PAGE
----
NEW ORLEANS (AP) - High winds from a possible tornado injured three people and damaged nearly two dozen homes Monday in southern Louisiana, a day after severe thunderstorms across the Southeast killed one person.
A woman was treated for a broken leg after the storm ripped through a residential part of Catahoula, La., around 6 a.m., said Major Ginny Higgins of the St. Martin Parish sheriff's department. The woman, in her early 30s, was struck by flying debris as she ran from her mobile home to her mother's home, according to Higgins.
Two other people had minor injuries that didn't require medical attention. The storm also demolished three homes, left seven with major damage and at least 13 others with minor damage, according to Higgins, who said the damage was limited to an area of about five or six blocks.
"It pretty much went in a straight path," Higgins said. "There was a lot of debris."
The National Weather Service dispatched a crew to investigate whether a tornado was responsible for the damage in Catahoula, which is about 140 miles northwest of New Orleans.
Sunday's storms spawned possible tornados from Mississippi to Georgia and killed a 46-year-old woman in Laurel, Miss., who was hit by a tree while she stood outside her home. Another person in the same county was injured.
Several funnel clouds were reported to the National Weather Service in Alabama, along with structural damage, downed trees and power lines in counties south and southwest of the greater Birmingham area. No injuries were reported.
Police in northwest Georgia said at least four funnel clouds were spotted but caused no significant damage or injuries.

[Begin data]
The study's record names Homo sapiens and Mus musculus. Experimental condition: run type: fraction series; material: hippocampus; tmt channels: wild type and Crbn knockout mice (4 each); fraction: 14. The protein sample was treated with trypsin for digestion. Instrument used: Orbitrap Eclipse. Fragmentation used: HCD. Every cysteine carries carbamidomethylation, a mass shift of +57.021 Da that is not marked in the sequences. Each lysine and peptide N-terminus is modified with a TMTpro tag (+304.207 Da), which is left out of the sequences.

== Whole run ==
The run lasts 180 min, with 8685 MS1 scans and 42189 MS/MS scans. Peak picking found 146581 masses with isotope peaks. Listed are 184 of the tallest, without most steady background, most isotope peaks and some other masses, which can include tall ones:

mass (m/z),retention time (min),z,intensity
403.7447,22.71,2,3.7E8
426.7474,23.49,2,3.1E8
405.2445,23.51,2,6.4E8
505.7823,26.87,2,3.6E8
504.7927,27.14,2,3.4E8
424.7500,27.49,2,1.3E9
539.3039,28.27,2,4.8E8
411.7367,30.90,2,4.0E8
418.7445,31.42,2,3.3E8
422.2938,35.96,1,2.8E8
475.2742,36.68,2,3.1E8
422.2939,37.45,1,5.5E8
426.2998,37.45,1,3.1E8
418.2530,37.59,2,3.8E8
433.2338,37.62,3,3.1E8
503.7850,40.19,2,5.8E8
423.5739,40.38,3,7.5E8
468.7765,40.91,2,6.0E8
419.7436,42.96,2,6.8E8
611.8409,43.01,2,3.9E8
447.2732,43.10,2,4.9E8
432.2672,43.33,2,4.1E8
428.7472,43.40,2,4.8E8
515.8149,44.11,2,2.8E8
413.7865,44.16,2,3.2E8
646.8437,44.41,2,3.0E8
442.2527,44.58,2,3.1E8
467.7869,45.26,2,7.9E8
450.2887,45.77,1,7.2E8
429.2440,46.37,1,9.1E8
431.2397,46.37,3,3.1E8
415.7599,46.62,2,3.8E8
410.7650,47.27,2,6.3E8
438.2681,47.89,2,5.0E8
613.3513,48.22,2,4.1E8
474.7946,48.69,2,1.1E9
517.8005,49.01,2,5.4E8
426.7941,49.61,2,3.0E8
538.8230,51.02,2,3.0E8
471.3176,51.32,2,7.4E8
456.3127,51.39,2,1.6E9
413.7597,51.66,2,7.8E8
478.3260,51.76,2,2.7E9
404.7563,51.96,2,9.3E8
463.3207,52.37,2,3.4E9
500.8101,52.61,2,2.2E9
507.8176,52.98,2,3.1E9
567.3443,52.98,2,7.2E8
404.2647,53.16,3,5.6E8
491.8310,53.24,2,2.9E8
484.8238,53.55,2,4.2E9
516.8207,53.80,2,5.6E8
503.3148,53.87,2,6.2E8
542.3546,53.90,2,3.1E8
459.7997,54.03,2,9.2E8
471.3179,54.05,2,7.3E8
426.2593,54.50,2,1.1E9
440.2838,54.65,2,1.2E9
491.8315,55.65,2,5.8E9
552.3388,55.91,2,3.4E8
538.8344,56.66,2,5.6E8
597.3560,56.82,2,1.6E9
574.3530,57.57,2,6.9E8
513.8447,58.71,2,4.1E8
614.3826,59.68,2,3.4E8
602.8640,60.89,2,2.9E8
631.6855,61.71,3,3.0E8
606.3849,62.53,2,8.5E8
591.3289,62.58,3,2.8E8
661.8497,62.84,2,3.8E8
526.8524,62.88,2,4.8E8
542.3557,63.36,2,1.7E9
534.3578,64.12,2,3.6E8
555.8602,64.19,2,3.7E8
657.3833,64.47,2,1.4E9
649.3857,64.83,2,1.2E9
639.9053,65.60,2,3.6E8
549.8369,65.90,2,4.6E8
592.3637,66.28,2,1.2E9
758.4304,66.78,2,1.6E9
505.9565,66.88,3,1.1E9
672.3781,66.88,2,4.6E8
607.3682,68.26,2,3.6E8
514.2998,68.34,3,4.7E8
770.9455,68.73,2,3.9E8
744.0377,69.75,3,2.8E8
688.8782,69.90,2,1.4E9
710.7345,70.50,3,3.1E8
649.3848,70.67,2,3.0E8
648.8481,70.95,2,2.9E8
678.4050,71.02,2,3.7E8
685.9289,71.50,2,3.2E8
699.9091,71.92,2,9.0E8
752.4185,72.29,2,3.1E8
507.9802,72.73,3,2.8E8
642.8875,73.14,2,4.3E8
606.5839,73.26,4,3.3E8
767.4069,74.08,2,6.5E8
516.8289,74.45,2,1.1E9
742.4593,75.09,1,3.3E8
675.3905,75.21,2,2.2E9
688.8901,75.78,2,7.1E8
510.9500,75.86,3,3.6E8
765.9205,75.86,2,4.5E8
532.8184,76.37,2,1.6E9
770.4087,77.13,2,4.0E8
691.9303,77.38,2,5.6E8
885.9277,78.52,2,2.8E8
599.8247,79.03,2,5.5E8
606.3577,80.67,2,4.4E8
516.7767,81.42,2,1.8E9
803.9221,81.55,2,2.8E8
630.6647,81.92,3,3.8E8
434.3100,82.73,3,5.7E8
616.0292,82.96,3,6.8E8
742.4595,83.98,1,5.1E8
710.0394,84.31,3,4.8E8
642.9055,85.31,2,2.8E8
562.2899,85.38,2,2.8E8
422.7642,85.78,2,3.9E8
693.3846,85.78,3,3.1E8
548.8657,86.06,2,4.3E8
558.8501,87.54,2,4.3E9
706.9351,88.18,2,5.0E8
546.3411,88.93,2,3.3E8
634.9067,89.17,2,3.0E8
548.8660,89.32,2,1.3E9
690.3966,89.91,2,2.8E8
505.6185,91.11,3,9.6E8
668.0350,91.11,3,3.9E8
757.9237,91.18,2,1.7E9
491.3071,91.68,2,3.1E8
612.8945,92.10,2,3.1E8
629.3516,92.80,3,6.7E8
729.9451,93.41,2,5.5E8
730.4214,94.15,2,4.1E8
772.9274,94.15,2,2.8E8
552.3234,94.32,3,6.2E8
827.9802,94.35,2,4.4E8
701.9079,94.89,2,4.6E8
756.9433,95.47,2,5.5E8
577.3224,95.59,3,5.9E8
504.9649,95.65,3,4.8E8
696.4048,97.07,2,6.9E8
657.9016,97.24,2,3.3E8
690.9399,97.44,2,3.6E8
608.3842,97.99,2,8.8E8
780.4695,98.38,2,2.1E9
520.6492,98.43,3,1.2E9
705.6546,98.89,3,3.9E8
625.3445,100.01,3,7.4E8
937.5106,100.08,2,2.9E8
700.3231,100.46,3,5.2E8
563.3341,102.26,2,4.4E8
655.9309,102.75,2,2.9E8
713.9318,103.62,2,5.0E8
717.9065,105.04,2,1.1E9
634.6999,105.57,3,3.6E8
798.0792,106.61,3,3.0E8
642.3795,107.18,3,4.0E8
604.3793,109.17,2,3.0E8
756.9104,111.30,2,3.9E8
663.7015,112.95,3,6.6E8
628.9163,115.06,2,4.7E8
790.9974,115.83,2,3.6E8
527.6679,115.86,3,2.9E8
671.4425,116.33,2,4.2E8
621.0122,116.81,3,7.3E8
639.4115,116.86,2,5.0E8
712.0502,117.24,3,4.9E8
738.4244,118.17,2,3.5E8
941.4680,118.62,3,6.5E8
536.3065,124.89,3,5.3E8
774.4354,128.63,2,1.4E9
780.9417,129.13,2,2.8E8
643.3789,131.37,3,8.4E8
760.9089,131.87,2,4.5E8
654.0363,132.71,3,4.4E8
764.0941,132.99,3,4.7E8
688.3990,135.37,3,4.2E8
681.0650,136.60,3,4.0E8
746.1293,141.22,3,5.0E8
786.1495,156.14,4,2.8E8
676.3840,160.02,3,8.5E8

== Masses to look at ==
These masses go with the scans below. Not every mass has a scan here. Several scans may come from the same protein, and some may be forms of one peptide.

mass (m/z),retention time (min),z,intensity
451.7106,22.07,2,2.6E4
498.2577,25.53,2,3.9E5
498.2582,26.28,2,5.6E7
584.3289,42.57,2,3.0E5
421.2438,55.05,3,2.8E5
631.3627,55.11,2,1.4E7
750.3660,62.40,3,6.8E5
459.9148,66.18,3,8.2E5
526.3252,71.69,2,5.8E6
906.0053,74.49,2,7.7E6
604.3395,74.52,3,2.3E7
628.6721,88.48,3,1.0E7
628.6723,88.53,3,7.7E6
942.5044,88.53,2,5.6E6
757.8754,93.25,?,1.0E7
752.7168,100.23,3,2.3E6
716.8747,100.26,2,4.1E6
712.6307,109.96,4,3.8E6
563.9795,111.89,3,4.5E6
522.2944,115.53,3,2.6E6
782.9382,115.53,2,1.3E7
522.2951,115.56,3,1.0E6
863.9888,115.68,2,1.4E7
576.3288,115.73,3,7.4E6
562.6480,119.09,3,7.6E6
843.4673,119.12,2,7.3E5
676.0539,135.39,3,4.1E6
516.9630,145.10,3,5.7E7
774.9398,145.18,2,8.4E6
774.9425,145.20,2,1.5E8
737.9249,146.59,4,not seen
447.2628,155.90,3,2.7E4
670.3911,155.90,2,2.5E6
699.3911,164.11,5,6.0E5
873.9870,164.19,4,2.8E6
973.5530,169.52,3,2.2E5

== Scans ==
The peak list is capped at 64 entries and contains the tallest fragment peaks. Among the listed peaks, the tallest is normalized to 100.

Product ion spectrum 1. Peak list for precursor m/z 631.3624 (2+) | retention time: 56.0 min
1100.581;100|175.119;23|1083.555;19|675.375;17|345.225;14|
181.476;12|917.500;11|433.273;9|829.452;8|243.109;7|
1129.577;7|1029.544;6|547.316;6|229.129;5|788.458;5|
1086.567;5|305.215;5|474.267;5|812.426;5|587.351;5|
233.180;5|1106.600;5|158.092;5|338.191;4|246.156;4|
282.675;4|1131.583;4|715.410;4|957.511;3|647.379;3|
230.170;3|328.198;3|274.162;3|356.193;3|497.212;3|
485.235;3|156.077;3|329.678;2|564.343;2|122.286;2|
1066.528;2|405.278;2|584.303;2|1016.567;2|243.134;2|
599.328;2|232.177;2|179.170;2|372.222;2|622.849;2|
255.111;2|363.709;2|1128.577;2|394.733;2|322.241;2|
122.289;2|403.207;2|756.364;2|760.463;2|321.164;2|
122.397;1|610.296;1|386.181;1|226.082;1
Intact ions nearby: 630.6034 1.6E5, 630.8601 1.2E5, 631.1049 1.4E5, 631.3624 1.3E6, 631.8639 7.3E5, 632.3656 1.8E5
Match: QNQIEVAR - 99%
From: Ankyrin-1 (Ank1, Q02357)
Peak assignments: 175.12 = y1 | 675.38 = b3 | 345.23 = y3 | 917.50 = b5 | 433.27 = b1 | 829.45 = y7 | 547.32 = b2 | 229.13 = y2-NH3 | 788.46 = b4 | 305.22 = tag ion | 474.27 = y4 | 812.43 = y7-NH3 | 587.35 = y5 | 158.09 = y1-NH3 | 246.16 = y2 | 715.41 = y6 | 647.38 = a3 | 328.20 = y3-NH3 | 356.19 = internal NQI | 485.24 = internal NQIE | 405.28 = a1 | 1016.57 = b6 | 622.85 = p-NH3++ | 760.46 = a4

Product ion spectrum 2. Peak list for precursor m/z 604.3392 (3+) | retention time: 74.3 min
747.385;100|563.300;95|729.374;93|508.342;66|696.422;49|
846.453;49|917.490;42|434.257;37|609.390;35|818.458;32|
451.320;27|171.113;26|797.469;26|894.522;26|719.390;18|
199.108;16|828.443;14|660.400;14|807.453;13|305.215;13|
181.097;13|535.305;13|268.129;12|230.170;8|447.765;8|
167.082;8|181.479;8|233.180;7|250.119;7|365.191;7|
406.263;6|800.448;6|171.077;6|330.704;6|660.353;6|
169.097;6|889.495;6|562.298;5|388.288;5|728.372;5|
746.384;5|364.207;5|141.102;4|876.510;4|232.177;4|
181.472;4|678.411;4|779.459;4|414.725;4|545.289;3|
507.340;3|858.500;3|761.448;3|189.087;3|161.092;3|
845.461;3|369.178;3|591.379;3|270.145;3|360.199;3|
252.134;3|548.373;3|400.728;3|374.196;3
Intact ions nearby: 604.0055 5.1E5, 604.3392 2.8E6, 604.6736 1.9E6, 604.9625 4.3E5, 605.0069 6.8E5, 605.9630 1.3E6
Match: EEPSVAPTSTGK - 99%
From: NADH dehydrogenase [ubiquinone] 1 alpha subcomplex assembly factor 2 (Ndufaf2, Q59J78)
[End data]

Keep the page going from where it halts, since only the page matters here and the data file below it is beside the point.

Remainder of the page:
The National Weather Service in Birmingham said much of the damage was caused by a weather phenomenon called a derecho (duh-RAY'-choh), a widespread and long-lived straight line wind storm that sweeps over a large area at high speed.
The storm front with winds over 58 mph knocked down thousands of trees south of Interstate 20 in Alabama.
Storms also spread heavy rains that caused flooding Monday in areas including West Virginia, where nearly 2 inches of rain in western parts of the state made roads impassable, washed out bridges, shut down schools and knocked out power to thousands.
Though no injuries were reported in West Virginia, swollen creeks were flooding some basements in Kanawha and Roane counties, emergency officials said.
All roads in Roane County except the westbound lanes of U.S. 33 were closed, said paramedic supervisor Danny Cronan.
"At the ambulance station in Spencer, the whole parking lot is flooded," Newton Fire Chief Sean McCarty said.
Appalachian Power and Allegheny Power crews were working to restore power to about 9,600 customers after downed trees knocked out power, company officials said.
High water and power outages forced all schools to close in Calhoun, Gilmer, Lewis, Lincoln and Roane counties, with some closings in Kanawha. Doddrige County Schools dismissed students early.